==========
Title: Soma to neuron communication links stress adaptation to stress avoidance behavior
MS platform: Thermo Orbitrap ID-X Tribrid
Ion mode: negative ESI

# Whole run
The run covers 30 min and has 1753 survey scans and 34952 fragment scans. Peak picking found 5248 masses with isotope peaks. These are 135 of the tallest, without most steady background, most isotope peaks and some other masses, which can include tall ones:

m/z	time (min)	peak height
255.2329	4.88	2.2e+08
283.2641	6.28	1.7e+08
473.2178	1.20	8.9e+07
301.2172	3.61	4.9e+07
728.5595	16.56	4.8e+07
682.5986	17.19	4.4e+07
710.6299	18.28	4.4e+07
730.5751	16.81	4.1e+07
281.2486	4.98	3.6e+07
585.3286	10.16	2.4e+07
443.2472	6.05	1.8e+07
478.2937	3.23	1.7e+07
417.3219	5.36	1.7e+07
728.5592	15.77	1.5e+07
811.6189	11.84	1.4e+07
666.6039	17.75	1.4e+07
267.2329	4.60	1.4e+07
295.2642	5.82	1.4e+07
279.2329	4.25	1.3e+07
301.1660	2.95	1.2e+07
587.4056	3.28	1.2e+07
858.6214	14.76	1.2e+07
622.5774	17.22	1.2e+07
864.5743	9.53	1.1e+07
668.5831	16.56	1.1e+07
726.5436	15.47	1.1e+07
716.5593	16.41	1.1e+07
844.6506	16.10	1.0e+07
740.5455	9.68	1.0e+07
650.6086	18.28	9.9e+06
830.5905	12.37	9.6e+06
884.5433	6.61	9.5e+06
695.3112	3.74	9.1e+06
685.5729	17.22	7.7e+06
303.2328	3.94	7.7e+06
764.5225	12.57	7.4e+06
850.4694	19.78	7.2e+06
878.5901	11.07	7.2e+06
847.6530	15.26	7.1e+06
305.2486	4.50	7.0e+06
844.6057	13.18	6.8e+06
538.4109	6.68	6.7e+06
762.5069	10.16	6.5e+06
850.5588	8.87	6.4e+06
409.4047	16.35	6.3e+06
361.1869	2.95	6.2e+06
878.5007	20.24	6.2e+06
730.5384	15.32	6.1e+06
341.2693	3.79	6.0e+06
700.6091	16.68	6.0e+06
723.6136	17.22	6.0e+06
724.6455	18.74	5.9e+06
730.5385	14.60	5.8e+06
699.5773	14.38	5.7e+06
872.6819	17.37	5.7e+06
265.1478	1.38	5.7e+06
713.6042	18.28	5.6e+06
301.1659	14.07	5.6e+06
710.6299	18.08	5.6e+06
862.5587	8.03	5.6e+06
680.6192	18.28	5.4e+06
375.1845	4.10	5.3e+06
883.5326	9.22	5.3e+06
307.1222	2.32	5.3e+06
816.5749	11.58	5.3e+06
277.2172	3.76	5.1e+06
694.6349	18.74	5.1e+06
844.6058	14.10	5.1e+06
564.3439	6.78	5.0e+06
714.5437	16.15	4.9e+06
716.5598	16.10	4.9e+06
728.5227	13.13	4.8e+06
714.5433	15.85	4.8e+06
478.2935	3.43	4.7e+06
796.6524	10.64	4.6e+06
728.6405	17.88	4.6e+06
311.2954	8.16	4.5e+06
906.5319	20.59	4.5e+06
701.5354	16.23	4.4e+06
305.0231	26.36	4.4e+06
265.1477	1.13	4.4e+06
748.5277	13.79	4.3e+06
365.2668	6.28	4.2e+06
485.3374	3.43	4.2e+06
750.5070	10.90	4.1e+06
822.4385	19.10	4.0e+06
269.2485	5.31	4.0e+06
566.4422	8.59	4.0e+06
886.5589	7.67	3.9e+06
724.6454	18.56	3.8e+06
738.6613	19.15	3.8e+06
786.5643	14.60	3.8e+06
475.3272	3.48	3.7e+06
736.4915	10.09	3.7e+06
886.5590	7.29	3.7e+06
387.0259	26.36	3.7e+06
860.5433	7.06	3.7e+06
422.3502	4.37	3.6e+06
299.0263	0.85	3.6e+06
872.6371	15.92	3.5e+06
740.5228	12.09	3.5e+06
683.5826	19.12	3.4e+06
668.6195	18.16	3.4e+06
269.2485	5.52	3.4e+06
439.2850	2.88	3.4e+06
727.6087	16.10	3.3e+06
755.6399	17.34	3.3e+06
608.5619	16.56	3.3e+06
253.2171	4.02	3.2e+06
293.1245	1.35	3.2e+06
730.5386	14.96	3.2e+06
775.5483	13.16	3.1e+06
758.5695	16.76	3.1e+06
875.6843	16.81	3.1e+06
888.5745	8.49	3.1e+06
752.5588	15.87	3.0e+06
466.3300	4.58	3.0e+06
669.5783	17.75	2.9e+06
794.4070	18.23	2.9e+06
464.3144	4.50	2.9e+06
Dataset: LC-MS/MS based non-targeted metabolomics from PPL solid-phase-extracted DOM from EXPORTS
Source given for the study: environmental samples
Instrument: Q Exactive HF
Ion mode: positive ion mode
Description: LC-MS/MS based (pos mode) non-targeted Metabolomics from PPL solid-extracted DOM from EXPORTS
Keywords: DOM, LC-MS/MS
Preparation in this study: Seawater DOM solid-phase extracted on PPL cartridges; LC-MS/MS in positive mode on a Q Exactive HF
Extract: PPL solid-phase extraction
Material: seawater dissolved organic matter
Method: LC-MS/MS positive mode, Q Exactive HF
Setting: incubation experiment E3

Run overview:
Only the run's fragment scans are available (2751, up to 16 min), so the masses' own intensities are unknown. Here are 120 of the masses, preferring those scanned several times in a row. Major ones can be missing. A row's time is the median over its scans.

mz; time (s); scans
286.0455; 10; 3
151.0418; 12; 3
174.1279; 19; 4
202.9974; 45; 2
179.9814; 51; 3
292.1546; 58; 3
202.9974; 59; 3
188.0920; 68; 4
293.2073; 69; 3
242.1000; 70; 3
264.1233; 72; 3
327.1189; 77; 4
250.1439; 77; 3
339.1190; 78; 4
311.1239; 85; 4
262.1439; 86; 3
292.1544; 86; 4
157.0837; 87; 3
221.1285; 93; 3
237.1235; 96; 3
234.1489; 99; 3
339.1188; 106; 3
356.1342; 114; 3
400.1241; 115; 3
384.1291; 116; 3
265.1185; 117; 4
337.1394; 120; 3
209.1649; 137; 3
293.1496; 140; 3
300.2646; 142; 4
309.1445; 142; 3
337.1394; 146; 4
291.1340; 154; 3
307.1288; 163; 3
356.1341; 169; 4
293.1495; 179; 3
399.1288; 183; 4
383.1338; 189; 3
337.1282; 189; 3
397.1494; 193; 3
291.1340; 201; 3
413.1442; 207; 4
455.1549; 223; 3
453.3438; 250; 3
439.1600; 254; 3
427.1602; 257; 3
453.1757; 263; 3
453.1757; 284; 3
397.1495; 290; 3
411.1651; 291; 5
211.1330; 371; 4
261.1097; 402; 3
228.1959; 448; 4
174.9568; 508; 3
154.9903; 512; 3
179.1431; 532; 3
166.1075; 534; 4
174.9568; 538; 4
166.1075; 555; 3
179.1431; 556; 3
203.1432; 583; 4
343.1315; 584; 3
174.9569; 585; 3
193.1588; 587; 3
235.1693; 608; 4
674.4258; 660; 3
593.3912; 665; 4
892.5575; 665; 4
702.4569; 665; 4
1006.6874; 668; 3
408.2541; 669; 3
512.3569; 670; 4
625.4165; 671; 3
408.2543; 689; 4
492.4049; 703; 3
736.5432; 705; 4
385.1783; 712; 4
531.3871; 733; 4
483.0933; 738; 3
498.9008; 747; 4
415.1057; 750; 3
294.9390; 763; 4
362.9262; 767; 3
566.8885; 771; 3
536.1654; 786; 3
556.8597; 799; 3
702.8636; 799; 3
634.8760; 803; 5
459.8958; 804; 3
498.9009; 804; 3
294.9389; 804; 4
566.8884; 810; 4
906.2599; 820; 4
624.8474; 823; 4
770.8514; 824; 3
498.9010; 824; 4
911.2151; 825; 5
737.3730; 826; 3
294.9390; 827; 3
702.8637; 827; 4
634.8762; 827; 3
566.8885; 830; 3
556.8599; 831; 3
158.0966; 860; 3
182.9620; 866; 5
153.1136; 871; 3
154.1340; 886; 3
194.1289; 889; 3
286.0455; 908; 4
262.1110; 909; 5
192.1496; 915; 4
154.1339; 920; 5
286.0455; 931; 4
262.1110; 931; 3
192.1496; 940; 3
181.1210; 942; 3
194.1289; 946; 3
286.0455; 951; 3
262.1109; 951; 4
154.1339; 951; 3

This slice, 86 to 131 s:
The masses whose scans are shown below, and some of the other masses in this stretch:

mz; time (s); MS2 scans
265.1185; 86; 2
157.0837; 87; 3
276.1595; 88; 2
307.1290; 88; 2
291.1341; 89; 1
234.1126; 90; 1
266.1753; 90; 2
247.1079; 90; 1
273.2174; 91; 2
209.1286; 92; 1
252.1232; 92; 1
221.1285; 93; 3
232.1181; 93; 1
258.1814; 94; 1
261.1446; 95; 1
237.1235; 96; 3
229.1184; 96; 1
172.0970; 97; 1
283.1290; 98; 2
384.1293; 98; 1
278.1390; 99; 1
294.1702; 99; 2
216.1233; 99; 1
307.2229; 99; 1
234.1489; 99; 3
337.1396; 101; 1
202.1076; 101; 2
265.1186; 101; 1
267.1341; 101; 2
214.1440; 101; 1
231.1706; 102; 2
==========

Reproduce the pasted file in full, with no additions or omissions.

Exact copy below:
Title: Soma to neuron communication links stress adaptation to stress avoidance behavior
MS platform: Thermo Orbitrap ID-X Tribrid
Ion mode: negative ESI

# Whole run
The run covers 30 min and has 1753 survey scans and 34952 fragment scans. Peak picking found 5248 masses with isotope peaks. These are 135 of the tallest, without most steady background, most isotope peaks and some other masses, which can include tall ones:

m/z	time (min)	peak height
255.2329	4.88	2.2e+08
283.2641	6.28	1.7e+08
473.2178	1.20	8.9e+07
301.2172	3.61	4.9e+07
728.5595	16.56	4.8e+07
682.5986	17.19	4.4e+07
710.6299	18.28	4.4e+07
730.5751	16.81	4.1e+07
281.2486	4.98	3.6e+07
585.3286	10.16	2.4e+07
443.2472	6.05	1.8e+07
478.2937	3.23	1.7e+07
417.3219	5.36	1.7e+07
728.5592	15.77	1.5e+07
811.6189	11.84	1.4e+07
666.6039	17.75	1.4e+07
267.2329	4.60	1.4e+07
295.2642	5.82	1.4e+07
279.2329	4.25	1.3e+07
301.1660	2.95	1.2e+07
587.4056	3.28	1.2e+07
858.6214	14.76	1.2e+07
622.5774	17.22	1.2e+07
864.5743	9.53	1.1e+07
668.5831	16.56	1.1e+07
726.5436	15.47	1.1e+07
716.5593	16.41	1.1e+07
844.6506	16.10	1.0e+07
740.5455	9.68	1.0e+07
650.6086	18.28	9.9e+06
830.5905	12.37	9.6e+06
884.5433	6.61	9.5e+06
695.3112	3.74	9.1e+06
685.5729	17.22	7.7e+06
303.2328	3.94	7.7e+06
764.5225	12.57	7.4e+06
850.4694	19.78	7.2e+06
878.5901	11.07	7.2e+06
847.6530	15.26	7.1e+06
305.2486	4.50	7.0e+06
844.6057	13.18	6.8e+06
538.4109	6.68	6.7e+06
762.5069	10.16	6.5e+06
850.5588	8.87	6.4e+06
409.4047	16.35	6.3e+06
361.1869	2.95	6.2e+06
878.5007	20.24	6.2e+06
730.5384	15.32	6.1e+06
341.2693	3.79	6.0e+06
700.6091	16.68	6.0e+06
723.6136	17.22	6.0e+06
724.6455	18.74	5.9e+06
730.5385	14.60	5.8e+06
699.5773	14.38	5.7e+06
872.6819	17.37	5.7e+06
265.1478	1.38	5.7e+06
713.6042	18.28	5.6e+06
301.1659	14.07	5.6e+06
710.6299	18.08	5.6e+06
862.5587	8.03	5.6e+06
680.6192	18.28	5.4e+06
375.1845	4.10	5.3e+06
883.5326	9.22	5.3e+06
307.1222	2.32	5.3e+06
816.5749	11.58	5.3e+06
277.2172	3.76	5.1e+06
694.6349	18.74	5.1e+06
844.6058	14.10	5.1e+06
564.3439	6.78	5.0e+06
714.5437	16.15	4.9e+06
716.5598	16.10	4.9e+06
728.5227	13.13	4.8e+06
714.5433	15.85	4.8e+06
478.2935	3.43	4.7e+06
796.6524	10.64	4.6e+06
728.6405	17.88	4.6e+06
311.2954	8.16	4.5e+06
906.5319	20.59	4.5e+06
701.5354	16.23	4.4e+06
305.0231	26.36	4.4e+06
265.1477	1.13	4.4e+06
748.5277	13.79	4.3e+06
365.2668	6.28	4.2e+06
485.3374	3.43	4.2e+06
750.5070	10.90	4.1e+06
822.4385	19.10	4.0e+06
269.2485	5.31	4.0e+06
566.4422	8.59	4.0e+06
886.5589	7.67	3.9e+06
724.6454	18.56	3.8e+06
738.6613	19.15	3.8e+06
786.5643	14.60	3.8e+06
475.3272	3.48	3.7e+06
736.4915	10.09	3.7e+06
886.5590	7.29	3.7e+06
387.0259	26.36	3.7e+06
860.5433	7.06	3.7e+06
422.3502	4.37	3.6e+06
299.0263	0.85	3.6e+06
872.6371	15.92	3.5e+06
740.5228	12.09	3.5e+06
683.5826	19.12	3.4e+06
668.6195	18.16	3.4e+06
269.2485	5.52	3.4e+06
439.2850	2.88	3.4e+06
727.6087	16.10	3.3e+06
755.6399	17.34	3.3e+06
608.5619	16.56	3.3e+06
253.2171	4.02	3.2e+06
293.1245	1.35	3.2e+06
730.5386	14.96	3.2e+06
775.5483	13.16	3.1e+06
758.5695	16.76	3.1e+06
875.6843	16.81	3.1e+06
888.5745	8.49	3.1e+06
752.5588	15.87	3.0e+06
466.3300	4.58	3.0e+06
669.5783	17.75	2.9e+06
794.4070	18.23	2.9e+06
464.3144	4.50	2.9e+06
Dataset: LC-MS/MS based non-targeted metabolomics from PPL solid-phase-extracted DOM from EXPORTS
Source given for the study: environmental samples
Instrument: Q Exactive HF
Ion mode: positive ion mode
Description: LC-MS/MS based (pos mode) non-targeted Metabolomics from PPL solid-extracted DOM from EXPORTS
Keywords: DOM, LC-MS/MS
Preparation in this study: Seawater DOM solid-phase extracted on PPL cartridges; LC-MS/MS in positive mode on a Q Exactive HF
Extract: PPL solid-phase extraction
Material: seawater dissolved organic matter
Method: LC-MS/MS positive mode, Q Exactive HF
Setting: incubation experiment E3

Run overview:
Only the run's fragment scans are available (2751, up to 16 min), so the masses' own intensities are unknown. Here are 120 of the masses, preferring those scanned several times in a row. Major ones can be missing. A row's time is the median over its scans.

mz; time (s); scans
286.0455; 10; 3
151.0418; 12; 3
174.1279; 19; 4
202.9974; 45; 2
179.9814; 51; 3
292.1546; 58; 3
202.9974; 59; 3
188.0920; 68; 4
293.2073; 69; 3
242.1000; 70; 3
264.1233; 72; 3
327.1189; 77; 4
250.1439; 77; 3
339.1190; 78; 4
311.1239; 85; 4
262.1439; 86; 3
292.1544; 86; 4
157.0837; 87; 3
221.1285; 93; 3
237.1235; 96; 3
234.1489; 99; 3
339.1188; 106; 3
356.1342; 114; 3
400.1241; 115; 3
384.1291; 116; 3
265.1185; 117; 4
337.1394; 120; 3
209.1649; 137; 3
293.1496; 140; 3
300.2646; 142; 4
309.1445; 142; 3
337.1394; 146; 4
291.1340; 154; 3
307.1288; 163; 3
356.1341; 169; 4
293.1495; 179; 3
399.1288; 183; 4
383.1338; 189; 3
337.1282; 189; 3
397.1494; 193; 3
291.1340; 201; 3
413.1442; 207; 4
455.1549; 223; 3
453.3438; 250; 3
439.1600; 254; 3
427.1602; 257; 3
453.1757; 263; 3
453.1757; 284; 3
397.1495; 290; 3
411.1651; 291; 5
211.1330; 371; 4
261.1097; 402; 3
228.1959; 448; 4
174.9568; 508; 3
154.9903; 512; 3
179.1431; 532; 3
166.1075; 534; 4
174.9568; 538; 4
166.1075; 555; 3
179.1431; 556; 3
203.1432; 583; 4
343.1315; 584; 3
174.9569; 585; 3
193.1588; 587; 3
235.1693; 608; 4
674.4258; 660; 3
593.3912; 665; 4
892.5575; 665; 4
702.4569; 665; 4
1006.6874; 668; 3
408.2541; 669; 3
512.3569; 670; 4
625.4165; 671; 3
408.2543; 689; 4
492.4049; 703; 3
736.5432; 705; 4
385.1783; 712; 4
531.3871; 733; 4
483.0933; 738; 3
498.9008; 747; 4
415.1057; 750; 3
294.9390; 763; 4
362.9262; 767; 3
566.8885; 771; 3
536.1654; 786; 3
556.8597; 799; 3
702.8636; 799; 3
634.8760; 803; 5
459.8958; 804; 3
498.9009; 804; 3
294.9389; 804; 4
566.8884; 810; 4
906.2599; 820; 4
624.8474; 823; 4
770.8514; 824; 3
498.9010; 824; 4
911.2151; 825; 5
737.3730; 826; 3
294.9390; 827; 3
702.8637; 827; 4
634.8762; 827; 3
566.8885; 830; 3
556.8599; 831; 3
158.0966; 860; 3
182.9620; 866; 5
153.1136; 871; 3
154.1340; 886; 3
194.1289; 889; 3
286.0455; 908; 4
262.1110; 909; 5
192.1496; 915; 4
154.1339; 920; 5
286.0455; 931; 4
262.1110; 931; 3
192.1496; 940; 3
181.1210; 942; 3
194.1289; 946; 3
286.0455; 951; 3
262.1109; 951; 4
154.1339; 951; 3

This slice, 86 to 131 s:
The masses whose scans are shown below, and some of the other masses in this stretch:

mz; time (s); MS2 scans
265.1185; 86; 2
157.0837; 87; 3
276.1595; 88; 2
307.1290; 88; 2
291.1341; 89; 1
234.1126; 90; 1
266.1753; 90; 2
247.1079; 90; 1
273.2174; 91; 2
209.1286; 92; 1
252.1232; 92; 1
221.1285; 93; 3
232.1181; 93; 1
258.1814; 94; 1
261.1446; 95; 1
237.1235; 96; 3
229.1184; 96; 1
172.0970; 97; 1
283.1290; 98; 2
384.1293; 98; 1
278.1390; 99; 1
294.1702; 99; 2
216.1233; 99; 1
307.2229; 99; 1
234.1489; 99; 3
337.1396; 101; 1
202.1076; 101; 2
265.1186; 101; 1
267.1341; 101; 2
214.1440; 101; 1
231.1706; 102; 2